Bwog’s very own Culinary Contrarian takes on Crack Del’s ominously vague “All Other Salad,” and discovers that—as everything else in life—it all leads back to the infamous Spicy Special.

When you look at Crack Del’s menu online, you notice a number of things. Firstly, that there are sandwiches other than the Spicy Special, and secondly, that Crack Del serves salad. The options range from a stomach turning “Seafood Salad” to the mysterious “All Other Salad.” I came across the menu entry in a grim period whilst studying for an exam, having taken a break from reciting the Eightfold Path to myself and psychotically cleaning my carpet with a comb, and wondered what this “All Other Salad” might be. My frantic mind eventually concluded that it must be some kind of a “create your own” salad bar with ingredients from Crack Del, and considered what I would order in such a situation.

“Got to be a Spicy Special Salad.” I told myself.

Moments later, I called the great West 109 Gourmet Deli Inc. and told them that I wanted the “All Other Salad” that they have on their menu online. The man taking the order responded defensively that they only had tuna salad. My heart sank, but I persevered:

“Do you have lettuce?”


“And tomato?”


“Can you make a salad with lettuce and tomato and the stuff that’s in a Spicy Special?”

After a minute of arguing with the guy about the fact that Spicy Specials already have lettuce and tomato in them, and explaining that I absolutely wanted no bread, I embarked on my second Culinary Contrarian adventure. I’m not quite sure what I expected to receive. I recall that a friend of mine once ordered a pack of Camel lights and a 40 of Budweiser, only to get a pack of Camel Crushes and a Colt 45. I shuddered at the thought of a surprise menthol salad making its way from Crack Del to my room.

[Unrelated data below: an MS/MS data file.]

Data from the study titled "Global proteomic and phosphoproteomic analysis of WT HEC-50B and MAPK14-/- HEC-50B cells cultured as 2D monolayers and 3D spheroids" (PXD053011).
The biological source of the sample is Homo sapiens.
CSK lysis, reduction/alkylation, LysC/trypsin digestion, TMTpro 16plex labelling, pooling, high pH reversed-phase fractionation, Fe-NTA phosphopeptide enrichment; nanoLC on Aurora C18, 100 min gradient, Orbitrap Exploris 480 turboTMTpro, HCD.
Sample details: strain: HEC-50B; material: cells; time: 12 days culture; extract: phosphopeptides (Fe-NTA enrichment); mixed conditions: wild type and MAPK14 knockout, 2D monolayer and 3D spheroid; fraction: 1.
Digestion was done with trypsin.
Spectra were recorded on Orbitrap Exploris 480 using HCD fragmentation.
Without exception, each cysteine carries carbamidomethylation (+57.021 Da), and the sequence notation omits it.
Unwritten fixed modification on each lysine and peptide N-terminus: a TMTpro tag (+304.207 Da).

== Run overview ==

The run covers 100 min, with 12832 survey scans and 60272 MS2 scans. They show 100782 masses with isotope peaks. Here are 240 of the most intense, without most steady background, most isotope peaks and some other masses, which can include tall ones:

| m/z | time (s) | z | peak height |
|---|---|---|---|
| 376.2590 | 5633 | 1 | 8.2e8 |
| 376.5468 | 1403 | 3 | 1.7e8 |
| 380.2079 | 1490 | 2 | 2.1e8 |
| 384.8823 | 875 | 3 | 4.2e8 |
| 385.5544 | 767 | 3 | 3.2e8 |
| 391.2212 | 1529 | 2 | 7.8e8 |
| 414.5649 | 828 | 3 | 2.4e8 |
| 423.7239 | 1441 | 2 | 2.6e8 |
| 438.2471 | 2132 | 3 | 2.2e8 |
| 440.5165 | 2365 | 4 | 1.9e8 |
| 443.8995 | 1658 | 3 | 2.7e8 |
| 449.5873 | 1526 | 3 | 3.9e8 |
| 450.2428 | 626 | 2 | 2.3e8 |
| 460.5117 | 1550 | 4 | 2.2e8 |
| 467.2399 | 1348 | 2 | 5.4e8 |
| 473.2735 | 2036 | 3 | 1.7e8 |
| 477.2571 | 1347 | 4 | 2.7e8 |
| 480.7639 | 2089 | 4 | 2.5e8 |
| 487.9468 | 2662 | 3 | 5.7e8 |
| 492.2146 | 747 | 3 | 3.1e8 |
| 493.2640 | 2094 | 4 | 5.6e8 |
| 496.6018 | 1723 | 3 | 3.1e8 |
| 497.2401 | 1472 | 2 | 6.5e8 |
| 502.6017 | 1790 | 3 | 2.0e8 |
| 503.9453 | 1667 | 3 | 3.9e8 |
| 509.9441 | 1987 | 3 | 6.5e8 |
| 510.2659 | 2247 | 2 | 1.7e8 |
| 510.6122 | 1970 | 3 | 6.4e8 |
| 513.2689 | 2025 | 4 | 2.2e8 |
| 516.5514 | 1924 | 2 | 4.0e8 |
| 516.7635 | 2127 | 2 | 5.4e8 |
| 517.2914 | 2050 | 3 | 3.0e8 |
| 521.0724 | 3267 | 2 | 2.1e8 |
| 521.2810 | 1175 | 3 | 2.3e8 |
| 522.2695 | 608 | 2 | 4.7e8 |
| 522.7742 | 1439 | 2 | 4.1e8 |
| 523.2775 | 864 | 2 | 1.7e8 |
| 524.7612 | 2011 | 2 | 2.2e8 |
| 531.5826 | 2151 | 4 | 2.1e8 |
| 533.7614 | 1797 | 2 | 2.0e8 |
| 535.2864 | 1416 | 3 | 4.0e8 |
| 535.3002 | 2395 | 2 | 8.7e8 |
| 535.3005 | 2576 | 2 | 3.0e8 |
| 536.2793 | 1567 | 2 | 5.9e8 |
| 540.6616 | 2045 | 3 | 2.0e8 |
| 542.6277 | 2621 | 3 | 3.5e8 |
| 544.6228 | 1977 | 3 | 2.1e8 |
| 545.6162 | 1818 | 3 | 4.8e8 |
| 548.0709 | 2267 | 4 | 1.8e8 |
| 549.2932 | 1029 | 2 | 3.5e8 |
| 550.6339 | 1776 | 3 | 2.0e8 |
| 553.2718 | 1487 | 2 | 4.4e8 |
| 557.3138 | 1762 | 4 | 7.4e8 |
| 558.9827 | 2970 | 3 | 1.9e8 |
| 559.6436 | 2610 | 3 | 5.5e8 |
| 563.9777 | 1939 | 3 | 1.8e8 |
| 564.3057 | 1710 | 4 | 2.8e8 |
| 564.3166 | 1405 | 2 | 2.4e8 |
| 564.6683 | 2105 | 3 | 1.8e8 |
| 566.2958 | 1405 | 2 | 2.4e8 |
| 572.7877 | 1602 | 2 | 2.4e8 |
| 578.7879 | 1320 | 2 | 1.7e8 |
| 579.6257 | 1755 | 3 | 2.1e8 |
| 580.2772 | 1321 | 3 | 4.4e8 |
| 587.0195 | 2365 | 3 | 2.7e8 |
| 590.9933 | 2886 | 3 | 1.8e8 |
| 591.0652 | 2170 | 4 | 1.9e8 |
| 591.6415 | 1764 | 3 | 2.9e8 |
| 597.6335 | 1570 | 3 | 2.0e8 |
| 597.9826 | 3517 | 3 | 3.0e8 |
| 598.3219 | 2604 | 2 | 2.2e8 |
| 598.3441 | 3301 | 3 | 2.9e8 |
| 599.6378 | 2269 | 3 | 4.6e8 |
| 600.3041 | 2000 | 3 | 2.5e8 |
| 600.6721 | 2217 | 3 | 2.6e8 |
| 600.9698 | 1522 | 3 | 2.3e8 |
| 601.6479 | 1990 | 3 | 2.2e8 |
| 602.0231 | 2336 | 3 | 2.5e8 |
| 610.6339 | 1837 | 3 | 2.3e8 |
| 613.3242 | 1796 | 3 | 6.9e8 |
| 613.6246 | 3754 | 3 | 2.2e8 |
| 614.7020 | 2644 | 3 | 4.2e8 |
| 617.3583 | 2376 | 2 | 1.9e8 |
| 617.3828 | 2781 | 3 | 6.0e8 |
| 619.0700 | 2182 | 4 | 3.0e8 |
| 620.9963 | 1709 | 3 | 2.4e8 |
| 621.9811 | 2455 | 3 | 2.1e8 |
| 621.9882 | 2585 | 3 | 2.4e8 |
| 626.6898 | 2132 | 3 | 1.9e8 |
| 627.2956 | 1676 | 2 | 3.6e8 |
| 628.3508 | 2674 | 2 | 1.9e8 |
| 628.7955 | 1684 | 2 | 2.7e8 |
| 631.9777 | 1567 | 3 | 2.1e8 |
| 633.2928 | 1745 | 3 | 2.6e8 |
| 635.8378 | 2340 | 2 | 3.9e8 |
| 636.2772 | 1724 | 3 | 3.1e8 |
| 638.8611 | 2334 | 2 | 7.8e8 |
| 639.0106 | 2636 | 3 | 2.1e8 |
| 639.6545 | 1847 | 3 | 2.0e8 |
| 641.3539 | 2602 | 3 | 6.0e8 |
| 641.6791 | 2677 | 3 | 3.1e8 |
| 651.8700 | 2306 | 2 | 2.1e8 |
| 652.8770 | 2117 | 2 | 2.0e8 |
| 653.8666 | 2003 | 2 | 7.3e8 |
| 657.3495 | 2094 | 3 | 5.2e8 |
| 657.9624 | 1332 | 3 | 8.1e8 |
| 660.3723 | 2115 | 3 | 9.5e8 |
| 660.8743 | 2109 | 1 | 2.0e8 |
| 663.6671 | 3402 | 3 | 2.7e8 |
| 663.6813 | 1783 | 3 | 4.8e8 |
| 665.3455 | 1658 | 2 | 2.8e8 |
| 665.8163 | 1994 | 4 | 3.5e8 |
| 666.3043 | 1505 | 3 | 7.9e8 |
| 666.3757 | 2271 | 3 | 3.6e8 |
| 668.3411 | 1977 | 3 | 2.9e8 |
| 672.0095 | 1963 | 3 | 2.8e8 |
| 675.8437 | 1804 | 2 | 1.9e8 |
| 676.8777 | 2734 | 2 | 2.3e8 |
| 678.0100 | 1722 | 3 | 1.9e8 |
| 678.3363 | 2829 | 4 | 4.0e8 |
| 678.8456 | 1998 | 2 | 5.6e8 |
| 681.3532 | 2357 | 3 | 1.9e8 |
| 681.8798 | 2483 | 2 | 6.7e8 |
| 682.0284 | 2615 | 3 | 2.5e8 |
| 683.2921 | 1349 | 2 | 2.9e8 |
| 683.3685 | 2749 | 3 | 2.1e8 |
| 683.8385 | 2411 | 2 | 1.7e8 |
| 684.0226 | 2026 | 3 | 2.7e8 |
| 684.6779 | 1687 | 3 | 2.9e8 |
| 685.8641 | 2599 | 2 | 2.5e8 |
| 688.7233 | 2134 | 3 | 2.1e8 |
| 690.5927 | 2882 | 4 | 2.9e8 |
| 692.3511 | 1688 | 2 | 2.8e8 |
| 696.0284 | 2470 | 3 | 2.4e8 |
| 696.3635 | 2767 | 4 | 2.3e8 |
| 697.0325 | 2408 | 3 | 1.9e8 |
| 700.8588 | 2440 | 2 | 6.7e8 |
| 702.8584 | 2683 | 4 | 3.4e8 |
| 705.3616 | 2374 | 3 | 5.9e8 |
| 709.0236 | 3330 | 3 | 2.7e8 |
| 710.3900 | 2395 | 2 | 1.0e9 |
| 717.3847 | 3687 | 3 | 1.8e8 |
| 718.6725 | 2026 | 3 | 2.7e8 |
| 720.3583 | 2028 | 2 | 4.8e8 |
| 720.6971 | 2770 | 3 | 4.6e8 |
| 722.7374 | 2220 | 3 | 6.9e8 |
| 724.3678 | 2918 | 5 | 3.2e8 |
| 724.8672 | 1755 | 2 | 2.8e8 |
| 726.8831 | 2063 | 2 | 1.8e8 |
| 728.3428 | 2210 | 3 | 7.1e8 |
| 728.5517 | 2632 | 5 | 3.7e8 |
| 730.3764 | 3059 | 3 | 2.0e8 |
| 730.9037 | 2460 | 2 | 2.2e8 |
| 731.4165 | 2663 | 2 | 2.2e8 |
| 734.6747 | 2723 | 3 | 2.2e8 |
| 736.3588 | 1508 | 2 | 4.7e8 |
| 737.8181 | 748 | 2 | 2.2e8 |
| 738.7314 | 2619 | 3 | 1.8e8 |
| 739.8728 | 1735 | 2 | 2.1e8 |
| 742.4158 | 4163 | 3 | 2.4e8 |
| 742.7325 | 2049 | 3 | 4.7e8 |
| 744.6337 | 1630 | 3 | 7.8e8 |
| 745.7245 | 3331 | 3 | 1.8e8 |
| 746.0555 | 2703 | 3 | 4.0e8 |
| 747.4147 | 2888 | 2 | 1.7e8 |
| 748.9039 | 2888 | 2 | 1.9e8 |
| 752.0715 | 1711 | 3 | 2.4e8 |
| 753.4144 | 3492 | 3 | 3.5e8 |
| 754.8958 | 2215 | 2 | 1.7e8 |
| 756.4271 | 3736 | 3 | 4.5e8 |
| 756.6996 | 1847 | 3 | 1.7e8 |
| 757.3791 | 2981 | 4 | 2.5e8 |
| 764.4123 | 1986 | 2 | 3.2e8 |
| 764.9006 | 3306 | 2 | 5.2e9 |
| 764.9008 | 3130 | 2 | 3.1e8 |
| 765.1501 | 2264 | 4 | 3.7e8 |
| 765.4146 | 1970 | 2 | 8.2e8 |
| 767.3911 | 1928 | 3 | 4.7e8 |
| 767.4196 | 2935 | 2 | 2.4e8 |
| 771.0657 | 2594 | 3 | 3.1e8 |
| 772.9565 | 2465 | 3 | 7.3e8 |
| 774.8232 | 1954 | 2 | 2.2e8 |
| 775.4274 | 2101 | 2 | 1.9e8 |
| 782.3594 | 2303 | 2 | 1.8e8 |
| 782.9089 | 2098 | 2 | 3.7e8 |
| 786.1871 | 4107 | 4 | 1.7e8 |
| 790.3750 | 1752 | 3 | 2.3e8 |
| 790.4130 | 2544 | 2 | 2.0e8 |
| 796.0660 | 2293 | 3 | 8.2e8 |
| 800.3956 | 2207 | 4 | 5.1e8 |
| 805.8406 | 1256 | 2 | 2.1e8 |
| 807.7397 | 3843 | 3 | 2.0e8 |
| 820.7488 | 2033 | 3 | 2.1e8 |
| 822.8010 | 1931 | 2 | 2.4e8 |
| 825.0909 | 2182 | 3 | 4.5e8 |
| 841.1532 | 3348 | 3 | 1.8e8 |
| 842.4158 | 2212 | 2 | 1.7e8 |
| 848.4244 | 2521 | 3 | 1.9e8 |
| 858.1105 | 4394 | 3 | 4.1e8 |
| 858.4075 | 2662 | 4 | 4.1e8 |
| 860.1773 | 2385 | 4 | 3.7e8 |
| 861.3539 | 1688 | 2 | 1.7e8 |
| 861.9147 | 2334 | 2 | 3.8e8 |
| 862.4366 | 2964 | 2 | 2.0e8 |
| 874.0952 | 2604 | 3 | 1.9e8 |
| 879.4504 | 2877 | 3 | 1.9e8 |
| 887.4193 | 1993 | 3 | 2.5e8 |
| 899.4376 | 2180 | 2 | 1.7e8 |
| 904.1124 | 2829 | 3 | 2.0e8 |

When the food arrived, I thought my salad request had been overlooked, as the bag felt like it contained two sandwiches (didn’t I mention that I ordered a regular Spicy Special to legitimize my order?). However, one of them had an unusual wax paper wrapping that the other did not have, and felt like a warm bag of meat. Upon opening, I discovered that my worries were unfounded, and I was confronted by a huge pile of Cajun turkey atop a bed of shredded lettuce. I transferred the salad to a plate, and it fell with an audible thump, maintaining its rectangular shape. The taste was almost exactly like a spicy special—all the ingredients were the same, but the unique, notched hero was missing. However, the eponymous spice was much more pronounced, and the white liquid that adds moisture to the regular sandwich was notably absent in the salad version.

I was quite curious about how the salad had been made warm and so perfectly rectangular—I wonder if they pressed and heated it in bread, which they then discarded. Because of the lack of bread, it was quick to lose heat, and once cold, it became a little less palatable. Protip: eat your Spicy Special Salad quickly.

I almost felt like I was being healthy by ordering a low-carb version of the Spicy Special, until realized that I had also eaten a regular version of the sandwich, and that I had been impregnated with a spicy food baby that would force me to take an hour long nap.